Katie Wood is a rising star in the construction industry: she has worked on several high profile projects for Turner Construction since graduating from the University of Arizona with a B.S. in civil engineering in 2015. Her past roles include estimating, BIM/VDC engineering, and MEP engineering. Her previous roles in preconstruction and operations have exposed her to a range of projects, and she’s currently assigned to the LA Stadium & Entertainment District in Inglewood. In 2018, Wood won a Bluebeam Industry Innovator award for her work on digital pull planning at LAX.
Bluebeam Blog: What led you to want to become an engineer?
Wood: I love numbers, simply put. Even as a child, I have always known that I wanted a career that involved math. Combined with the tangibility and hands-on aspects of the construction industry, I knew that construction engineering was the fit for me.
Bluebeam Blog: What excites you most about the industry?
Wood: Construction is notorious for being a low-tech, slowly progressing industry. To me, this is exciting because the opportunities to revolutionize traditional construction practices are boundless. Improving these practices not only benefit the active participants in the AEC world, but it also has a positive ripple effect on local economies, material sustainability and more.
Bluebeam Blog: What’s your favorite project you’ve ever worked on?
Wood: My favorite project has been the LAX Midfield Satellite Concourse project. Set to be complete in 2020, it is a $1.3 billion design-build job with our joint venture partner, PCL Construction. Some of the best mentors that I have had the pleasure of working with are part of the team at LAX.
Bluebeam Blog: How do you see the industry changing over the next few years?
Wood: Every year, our industry tools are becoming more agile, more accurate and more automated. Thanks to that, I believe the AEC industry will continue to see a push in data harnessing. Data is a critical resource for advancing our industry—there is huge value in analyzing historical market and project trends as well as predicting what is next.
Bluebeam Blog: What role will technology play in the changes?
Wood: Technology is the change. Resources for business intelligence and machine learning are active in our market now, and I foresee these resources expanding rapidly.
Bluebeam Blog: What’s the hardest job you’ve ever had—no matter the industry or timeframe?
Wood: The hardest job I have had so far was being a virtual construction engineer at LAX. Diving into the world of BIM, there was a lot of new software that I had to learn quickly. But that challenge paled in comparison to running my first coordination meeting with my trade BIM detailers. With less than a year of industry experience, I questioned my ability to manage and control seasoned detailers. However, I learned pretty quickly that my job wasn’t to be a BIM tyrant, but rather to be a facilitator for problem-solving where everyone brings ideas to the table. The job was still incredibly difficult due to unique design challenges, but the lessons I was able to take away from my time as a virtual construction engineer have been invaluable.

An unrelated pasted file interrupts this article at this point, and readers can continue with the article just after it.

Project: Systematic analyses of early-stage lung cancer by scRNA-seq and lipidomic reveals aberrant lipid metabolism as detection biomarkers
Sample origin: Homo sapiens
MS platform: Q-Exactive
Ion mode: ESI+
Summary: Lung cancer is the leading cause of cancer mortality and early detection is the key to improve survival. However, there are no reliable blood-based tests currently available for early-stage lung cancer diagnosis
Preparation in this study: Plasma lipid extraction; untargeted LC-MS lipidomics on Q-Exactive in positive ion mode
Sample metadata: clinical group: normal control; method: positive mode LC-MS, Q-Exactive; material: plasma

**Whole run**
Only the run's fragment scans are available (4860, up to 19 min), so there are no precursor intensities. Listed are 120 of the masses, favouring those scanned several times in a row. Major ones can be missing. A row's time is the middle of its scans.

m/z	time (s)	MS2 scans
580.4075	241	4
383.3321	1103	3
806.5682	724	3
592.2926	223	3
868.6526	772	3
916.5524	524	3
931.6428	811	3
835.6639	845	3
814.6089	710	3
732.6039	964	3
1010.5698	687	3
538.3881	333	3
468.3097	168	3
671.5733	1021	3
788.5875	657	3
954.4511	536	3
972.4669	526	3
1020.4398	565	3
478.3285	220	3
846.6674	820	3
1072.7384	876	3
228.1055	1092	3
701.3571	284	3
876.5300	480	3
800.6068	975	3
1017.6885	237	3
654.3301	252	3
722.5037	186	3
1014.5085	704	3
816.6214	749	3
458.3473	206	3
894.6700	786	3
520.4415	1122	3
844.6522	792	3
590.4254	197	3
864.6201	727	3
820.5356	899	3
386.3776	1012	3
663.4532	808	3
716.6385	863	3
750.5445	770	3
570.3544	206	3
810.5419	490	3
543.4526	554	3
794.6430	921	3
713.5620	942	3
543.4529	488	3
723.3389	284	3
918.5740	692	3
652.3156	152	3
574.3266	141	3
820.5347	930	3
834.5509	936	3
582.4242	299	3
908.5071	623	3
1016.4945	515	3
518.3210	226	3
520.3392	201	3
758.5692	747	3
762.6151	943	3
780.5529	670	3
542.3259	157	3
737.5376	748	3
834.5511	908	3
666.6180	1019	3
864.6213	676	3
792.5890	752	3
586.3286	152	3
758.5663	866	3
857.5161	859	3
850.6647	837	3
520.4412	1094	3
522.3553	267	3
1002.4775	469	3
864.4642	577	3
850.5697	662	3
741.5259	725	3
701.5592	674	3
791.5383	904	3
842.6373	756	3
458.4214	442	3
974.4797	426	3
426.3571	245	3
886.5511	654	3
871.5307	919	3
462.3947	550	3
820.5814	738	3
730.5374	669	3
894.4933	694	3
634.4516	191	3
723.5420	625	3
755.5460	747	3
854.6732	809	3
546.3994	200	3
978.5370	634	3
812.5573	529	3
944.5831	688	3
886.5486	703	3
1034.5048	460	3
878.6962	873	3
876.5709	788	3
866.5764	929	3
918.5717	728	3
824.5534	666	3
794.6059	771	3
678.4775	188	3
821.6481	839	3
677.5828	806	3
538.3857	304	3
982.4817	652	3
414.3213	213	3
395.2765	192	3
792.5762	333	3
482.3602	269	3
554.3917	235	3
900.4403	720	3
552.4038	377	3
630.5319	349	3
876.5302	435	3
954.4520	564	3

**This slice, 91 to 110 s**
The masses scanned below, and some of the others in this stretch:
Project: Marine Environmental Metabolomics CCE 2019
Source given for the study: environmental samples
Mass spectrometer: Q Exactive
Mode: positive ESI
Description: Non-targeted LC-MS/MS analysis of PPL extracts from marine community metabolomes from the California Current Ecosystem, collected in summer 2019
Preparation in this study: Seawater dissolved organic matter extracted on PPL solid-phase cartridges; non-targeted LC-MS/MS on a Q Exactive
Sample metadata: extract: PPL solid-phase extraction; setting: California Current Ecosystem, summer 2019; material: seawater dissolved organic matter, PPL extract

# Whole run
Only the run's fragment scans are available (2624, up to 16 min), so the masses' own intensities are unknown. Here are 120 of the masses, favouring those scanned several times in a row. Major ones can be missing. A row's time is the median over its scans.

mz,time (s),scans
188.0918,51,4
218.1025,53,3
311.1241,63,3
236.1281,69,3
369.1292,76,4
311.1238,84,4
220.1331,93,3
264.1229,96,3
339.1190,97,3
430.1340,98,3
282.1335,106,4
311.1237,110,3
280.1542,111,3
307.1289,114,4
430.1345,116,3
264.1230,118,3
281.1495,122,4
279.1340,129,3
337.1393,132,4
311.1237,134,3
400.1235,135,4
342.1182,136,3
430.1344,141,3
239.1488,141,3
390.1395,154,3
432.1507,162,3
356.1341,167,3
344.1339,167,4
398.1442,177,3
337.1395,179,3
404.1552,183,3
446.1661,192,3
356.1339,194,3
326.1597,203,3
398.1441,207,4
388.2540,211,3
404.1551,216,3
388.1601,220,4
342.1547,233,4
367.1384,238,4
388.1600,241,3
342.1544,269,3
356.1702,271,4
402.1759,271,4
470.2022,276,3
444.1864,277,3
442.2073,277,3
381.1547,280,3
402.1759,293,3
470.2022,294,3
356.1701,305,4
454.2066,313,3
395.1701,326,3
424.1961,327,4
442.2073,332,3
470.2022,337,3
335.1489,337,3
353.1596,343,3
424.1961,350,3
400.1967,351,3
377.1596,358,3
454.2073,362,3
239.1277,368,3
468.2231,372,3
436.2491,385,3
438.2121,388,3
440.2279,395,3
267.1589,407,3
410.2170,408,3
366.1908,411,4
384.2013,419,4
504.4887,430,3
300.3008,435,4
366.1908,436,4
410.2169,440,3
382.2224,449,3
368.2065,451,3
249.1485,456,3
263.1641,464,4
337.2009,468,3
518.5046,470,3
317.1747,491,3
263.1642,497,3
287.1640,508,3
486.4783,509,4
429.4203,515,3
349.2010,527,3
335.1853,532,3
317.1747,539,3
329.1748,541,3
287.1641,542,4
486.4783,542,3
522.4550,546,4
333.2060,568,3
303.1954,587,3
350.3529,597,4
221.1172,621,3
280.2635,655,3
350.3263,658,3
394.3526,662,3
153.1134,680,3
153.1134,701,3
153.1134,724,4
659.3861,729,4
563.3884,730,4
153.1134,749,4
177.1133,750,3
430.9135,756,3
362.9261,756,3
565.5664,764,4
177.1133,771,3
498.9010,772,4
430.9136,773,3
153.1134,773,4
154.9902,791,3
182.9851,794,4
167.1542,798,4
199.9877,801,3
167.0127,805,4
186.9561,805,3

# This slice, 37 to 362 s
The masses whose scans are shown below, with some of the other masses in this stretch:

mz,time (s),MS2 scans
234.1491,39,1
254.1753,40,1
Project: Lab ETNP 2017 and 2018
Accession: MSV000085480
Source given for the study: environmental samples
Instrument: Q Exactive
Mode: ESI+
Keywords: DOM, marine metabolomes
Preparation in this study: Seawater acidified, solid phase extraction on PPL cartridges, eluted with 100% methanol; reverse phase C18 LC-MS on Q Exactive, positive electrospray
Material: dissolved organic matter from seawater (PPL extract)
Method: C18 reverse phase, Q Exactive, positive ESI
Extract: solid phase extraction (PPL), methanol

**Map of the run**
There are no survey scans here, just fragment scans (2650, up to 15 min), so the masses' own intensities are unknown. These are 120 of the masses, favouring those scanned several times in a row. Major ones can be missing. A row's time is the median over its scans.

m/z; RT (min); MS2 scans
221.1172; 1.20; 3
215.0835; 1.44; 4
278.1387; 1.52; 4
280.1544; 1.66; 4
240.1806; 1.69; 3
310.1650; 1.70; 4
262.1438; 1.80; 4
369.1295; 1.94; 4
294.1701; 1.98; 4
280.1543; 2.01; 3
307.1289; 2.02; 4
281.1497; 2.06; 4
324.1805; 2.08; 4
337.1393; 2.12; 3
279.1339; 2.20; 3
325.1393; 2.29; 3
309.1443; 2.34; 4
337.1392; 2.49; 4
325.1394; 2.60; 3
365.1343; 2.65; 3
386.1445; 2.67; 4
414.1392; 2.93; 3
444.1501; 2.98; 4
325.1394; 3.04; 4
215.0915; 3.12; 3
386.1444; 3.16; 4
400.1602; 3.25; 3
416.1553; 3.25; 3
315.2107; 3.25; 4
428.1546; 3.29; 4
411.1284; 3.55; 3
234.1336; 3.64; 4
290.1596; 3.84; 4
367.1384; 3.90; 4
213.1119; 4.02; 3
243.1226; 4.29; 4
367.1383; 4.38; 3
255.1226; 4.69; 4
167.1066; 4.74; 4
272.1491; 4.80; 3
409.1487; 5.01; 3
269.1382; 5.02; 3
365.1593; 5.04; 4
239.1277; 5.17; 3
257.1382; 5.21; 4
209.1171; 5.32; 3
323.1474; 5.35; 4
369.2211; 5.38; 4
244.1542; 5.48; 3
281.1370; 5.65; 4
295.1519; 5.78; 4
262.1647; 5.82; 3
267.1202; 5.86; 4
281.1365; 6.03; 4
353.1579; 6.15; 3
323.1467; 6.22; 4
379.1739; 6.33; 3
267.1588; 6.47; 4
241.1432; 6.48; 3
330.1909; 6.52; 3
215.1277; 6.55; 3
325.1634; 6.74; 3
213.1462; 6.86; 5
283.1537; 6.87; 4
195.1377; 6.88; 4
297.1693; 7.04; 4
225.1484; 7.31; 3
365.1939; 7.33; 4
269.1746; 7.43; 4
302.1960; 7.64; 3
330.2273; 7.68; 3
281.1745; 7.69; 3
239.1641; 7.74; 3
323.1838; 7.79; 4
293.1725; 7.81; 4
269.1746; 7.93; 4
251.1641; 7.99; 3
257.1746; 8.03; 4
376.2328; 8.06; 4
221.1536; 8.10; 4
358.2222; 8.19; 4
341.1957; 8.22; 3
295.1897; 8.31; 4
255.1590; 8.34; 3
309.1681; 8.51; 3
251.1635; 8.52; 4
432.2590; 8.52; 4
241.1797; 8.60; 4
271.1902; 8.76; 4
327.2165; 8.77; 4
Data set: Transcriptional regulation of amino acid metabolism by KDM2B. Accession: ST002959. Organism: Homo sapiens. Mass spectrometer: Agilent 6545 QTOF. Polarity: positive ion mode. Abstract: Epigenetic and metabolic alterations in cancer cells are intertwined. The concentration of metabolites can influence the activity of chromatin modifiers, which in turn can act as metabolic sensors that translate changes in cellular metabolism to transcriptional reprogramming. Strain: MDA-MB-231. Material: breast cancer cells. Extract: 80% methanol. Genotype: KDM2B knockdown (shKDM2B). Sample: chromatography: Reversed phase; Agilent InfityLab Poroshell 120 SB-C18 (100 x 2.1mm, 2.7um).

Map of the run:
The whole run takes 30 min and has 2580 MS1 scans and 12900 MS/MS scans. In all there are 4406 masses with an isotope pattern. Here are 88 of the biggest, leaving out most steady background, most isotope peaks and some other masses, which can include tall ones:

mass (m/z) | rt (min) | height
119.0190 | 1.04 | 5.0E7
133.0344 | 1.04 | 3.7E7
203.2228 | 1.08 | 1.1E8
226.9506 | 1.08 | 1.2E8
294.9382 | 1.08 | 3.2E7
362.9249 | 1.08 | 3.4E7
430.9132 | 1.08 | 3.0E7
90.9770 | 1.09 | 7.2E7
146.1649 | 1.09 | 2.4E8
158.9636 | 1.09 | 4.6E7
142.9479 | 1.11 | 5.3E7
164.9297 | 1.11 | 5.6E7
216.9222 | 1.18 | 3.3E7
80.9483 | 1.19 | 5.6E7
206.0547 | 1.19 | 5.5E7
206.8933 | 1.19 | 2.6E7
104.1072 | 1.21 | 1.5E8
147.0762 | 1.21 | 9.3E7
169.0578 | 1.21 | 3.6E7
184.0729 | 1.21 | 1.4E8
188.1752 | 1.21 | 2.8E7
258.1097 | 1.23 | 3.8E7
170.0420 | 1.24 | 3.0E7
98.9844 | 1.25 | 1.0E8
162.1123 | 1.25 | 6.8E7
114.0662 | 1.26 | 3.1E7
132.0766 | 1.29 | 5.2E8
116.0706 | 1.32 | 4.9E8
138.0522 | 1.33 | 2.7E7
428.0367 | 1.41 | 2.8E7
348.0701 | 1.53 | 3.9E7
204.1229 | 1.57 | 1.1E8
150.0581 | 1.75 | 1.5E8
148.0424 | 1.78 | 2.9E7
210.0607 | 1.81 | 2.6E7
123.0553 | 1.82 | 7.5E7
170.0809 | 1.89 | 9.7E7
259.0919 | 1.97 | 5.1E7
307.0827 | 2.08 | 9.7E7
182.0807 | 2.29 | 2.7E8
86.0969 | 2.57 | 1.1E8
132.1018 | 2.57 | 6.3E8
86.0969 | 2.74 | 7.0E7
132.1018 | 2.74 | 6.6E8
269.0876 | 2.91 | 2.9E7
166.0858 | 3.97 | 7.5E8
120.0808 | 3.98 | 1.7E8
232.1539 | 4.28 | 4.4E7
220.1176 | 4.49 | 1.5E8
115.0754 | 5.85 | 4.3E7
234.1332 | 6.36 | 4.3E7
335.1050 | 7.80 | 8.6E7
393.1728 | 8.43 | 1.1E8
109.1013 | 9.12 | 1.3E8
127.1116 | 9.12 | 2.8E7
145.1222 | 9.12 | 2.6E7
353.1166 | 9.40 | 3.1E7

Bluebeam Blog: Do you have any advice for young women who want to become engineers but look at the field and think it’s going to be so difficult, there are so few females, etc.?
Wood: Without a doubt, working in a male-dominated industry is challenging. But if you are considering a career in engineering, then you must the kind of person that enjoys a challenge. The best advice I can give is to be a champion for yourself. There is great power in knowing your value and expressing your ideas. To learn this ability, align yourself with compassionate people that demonstrate this quality. Then, after you become a champion for yourself then you can become a champion for the next generation of women entering the AEC industry.
Bluebeam Blog: What would you say has been responsible for your success? Hard work? Innovation? An open-minded approach?
Wood: Success is a very generous word—I’m still in the early stages of forging my path in this industry. In my time as an engineer though, I would say that my passion for learning drives my work ethic. The internet is the greatest tool for getting information instantaneously, but I still prioritize learning from the people around me that have real-world experience.